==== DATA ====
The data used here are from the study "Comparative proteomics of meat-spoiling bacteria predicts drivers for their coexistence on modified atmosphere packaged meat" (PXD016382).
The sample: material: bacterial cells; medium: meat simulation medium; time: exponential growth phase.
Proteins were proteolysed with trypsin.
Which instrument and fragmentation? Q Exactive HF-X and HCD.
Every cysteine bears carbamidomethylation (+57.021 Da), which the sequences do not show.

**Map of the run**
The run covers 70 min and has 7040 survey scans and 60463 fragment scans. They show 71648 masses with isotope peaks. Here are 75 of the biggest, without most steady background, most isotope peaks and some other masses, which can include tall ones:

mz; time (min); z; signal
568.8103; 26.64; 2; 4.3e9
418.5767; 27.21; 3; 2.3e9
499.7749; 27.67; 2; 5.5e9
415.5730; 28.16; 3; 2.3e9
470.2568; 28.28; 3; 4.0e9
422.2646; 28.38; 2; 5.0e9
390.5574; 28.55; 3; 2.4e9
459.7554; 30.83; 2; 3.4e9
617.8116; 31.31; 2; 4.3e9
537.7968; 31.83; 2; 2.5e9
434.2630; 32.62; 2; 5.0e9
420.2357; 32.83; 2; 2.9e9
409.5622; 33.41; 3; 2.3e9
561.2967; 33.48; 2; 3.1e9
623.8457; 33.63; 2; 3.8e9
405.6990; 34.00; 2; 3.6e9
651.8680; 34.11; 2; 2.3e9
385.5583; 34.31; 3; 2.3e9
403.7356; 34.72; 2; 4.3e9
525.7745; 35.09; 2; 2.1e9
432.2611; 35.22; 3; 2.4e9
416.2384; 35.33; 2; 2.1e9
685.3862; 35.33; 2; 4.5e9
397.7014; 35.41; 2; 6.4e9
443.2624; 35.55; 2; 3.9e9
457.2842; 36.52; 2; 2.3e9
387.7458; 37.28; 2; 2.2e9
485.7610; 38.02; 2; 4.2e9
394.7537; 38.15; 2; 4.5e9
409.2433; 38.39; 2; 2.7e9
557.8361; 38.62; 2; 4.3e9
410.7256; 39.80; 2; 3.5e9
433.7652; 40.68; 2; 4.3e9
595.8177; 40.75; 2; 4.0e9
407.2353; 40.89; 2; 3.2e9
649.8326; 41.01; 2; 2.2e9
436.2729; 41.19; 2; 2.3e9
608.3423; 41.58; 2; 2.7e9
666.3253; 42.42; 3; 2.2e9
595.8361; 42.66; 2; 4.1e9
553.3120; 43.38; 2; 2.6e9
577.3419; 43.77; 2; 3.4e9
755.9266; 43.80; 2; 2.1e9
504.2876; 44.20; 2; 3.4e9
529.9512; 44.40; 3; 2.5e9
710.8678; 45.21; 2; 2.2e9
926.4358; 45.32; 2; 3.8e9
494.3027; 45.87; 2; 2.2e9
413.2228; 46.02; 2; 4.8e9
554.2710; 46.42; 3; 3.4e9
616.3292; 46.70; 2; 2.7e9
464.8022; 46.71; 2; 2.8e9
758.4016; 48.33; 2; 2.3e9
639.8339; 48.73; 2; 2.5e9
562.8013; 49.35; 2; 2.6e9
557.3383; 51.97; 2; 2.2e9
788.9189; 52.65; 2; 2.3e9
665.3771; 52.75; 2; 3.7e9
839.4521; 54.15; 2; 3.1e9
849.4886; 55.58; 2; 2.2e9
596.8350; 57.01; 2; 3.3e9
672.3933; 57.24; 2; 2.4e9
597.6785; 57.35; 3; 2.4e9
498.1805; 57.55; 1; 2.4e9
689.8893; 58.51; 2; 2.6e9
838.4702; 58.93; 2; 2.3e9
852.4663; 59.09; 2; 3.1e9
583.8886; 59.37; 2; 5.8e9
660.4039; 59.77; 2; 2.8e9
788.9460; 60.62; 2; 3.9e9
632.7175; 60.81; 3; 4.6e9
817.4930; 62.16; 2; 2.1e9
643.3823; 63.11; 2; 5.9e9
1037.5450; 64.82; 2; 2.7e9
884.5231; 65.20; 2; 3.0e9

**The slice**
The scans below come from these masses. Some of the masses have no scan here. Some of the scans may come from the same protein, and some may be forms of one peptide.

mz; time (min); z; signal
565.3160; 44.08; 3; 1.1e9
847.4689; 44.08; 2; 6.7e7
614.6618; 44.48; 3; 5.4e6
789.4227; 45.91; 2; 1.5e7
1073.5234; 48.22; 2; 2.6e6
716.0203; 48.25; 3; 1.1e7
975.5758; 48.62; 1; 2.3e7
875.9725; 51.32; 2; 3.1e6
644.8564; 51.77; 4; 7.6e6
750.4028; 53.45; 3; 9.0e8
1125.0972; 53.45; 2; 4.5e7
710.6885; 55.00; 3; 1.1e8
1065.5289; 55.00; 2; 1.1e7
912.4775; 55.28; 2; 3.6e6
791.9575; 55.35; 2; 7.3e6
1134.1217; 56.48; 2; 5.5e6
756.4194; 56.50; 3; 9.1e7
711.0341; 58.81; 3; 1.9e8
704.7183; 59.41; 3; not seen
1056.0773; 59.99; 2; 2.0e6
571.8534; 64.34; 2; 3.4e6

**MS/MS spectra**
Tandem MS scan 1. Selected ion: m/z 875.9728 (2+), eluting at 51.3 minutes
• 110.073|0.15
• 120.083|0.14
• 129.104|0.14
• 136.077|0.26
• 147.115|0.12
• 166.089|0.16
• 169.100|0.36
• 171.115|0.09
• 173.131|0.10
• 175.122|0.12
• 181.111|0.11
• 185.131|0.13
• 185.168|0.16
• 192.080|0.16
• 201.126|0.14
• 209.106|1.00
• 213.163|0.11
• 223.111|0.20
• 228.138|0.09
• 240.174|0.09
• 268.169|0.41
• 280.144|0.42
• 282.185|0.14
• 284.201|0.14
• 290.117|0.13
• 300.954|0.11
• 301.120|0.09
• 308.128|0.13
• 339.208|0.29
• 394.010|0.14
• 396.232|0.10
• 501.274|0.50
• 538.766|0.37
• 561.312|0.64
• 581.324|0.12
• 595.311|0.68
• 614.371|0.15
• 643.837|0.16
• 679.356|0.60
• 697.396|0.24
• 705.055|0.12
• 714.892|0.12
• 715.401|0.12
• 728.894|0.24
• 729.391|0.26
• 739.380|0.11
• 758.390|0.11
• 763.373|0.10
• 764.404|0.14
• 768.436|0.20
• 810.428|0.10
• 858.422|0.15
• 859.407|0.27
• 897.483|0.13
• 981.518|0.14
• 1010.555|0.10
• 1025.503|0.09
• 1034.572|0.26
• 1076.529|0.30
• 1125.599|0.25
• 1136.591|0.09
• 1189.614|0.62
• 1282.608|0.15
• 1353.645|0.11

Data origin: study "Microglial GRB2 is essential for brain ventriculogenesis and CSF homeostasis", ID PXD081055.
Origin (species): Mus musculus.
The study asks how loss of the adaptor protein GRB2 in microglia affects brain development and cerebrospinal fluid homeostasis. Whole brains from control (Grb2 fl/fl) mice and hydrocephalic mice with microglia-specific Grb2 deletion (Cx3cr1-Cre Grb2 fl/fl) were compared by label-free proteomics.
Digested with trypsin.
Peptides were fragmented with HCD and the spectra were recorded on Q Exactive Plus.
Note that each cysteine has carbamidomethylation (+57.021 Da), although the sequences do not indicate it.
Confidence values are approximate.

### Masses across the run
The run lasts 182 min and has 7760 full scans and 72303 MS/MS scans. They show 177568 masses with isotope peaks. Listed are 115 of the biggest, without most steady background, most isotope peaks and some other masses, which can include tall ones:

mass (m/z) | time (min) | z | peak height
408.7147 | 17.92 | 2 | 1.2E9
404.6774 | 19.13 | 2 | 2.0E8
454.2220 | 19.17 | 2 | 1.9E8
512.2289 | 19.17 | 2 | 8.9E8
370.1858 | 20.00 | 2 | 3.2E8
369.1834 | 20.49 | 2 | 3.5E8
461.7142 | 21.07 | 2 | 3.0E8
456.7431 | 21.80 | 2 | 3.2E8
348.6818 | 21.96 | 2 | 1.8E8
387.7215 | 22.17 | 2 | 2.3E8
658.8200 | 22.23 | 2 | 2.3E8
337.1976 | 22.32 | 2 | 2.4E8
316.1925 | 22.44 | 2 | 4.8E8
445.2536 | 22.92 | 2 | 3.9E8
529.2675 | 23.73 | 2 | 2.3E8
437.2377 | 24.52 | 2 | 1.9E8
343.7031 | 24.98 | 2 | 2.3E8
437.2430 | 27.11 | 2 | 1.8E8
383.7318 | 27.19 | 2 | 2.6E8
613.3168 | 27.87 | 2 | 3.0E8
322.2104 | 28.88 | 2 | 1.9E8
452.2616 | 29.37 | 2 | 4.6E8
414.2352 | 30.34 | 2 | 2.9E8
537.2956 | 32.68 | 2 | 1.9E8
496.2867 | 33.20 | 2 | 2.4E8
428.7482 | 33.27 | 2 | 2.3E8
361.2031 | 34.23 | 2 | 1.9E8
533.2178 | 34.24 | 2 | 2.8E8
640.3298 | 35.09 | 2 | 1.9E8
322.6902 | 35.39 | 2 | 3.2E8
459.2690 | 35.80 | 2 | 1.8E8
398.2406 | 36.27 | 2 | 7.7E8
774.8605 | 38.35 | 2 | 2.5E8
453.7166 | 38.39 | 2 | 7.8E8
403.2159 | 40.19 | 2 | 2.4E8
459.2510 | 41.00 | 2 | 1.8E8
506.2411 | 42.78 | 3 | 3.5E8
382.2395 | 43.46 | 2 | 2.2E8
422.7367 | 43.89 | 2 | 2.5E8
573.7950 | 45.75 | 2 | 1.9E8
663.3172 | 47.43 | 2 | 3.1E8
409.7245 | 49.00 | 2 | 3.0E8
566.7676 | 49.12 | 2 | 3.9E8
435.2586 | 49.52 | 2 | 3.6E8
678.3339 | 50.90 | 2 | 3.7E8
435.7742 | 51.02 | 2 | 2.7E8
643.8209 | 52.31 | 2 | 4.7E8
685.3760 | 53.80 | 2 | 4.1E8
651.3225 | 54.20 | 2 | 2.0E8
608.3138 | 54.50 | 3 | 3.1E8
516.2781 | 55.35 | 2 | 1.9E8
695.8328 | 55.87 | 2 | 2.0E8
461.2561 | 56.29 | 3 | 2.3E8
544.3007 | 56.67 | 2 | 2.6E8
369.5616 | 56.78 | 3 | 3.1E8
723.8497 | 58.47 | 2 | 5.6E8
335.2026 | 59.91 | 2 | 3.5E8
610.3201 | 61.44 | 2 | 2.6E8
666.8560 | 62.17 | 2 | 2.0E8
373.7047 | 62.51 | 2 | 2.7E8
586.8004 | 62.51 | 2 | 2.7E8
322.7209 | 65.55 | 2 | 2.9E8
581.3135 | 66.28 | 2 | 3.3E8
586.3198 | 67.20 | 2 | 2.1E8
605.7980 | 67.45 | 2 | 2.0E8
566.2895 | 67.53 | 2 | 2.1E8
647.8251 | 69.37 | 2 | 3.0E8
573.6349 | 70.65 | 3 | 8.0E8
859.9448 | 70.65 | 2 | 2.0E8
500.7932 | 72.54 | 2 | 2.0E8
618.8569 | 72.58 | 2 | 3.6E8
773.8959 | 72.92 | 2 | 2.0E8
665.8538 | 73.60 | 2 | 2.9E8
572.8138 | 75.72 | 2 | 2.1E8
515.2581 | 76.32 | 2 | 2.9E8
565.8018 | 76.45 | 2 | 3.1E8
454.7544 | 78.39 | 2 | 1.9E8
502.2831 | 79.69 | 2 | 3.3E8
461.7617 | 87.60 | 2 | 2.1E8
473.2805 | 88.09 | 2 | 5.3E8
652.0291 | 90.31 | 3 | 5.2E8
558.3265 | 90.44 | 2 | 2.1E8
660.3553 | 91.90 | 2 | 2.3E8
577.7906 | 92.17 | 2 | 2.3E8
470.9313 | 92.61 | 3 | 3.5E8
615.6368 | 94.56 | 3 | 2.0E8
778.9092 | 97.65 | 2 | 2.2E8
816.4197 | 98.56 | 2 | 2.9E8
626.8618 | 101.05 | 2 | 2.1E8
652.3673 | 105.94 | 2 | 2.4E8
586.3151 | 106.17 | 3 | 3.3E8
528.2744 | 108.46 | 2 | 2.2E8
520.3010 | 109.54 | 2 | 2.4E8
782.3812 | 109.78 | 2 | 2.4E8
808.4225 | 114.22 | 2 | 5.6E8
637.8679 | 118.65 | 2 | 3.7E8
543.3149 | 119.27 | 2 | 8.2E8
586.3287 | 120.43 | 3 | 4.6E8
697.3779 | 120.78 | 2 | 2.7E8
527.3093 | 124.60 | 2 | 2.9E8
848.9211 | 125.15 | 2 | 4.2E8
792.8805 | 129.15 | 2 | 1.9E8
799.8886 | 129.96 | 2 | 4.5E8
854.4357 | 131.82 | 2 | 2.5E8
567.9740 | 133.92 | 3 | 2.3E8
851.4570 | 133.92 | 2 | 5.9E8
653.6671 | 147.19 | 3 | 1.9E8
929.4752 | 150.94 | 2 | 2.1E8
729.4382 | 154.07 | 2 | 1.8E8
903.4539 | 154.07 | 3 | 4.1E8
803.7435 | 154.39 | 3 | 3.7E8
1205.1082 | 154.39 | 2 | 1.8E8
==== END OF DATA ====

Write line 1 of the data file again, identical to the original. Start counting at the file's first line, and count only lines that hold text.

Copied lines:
The data used here are from the study "Comparative proteomics of meat-spoiling bacteria predicts drivers for their coexistence on modified atmosphere packaged meat" (PXD016382).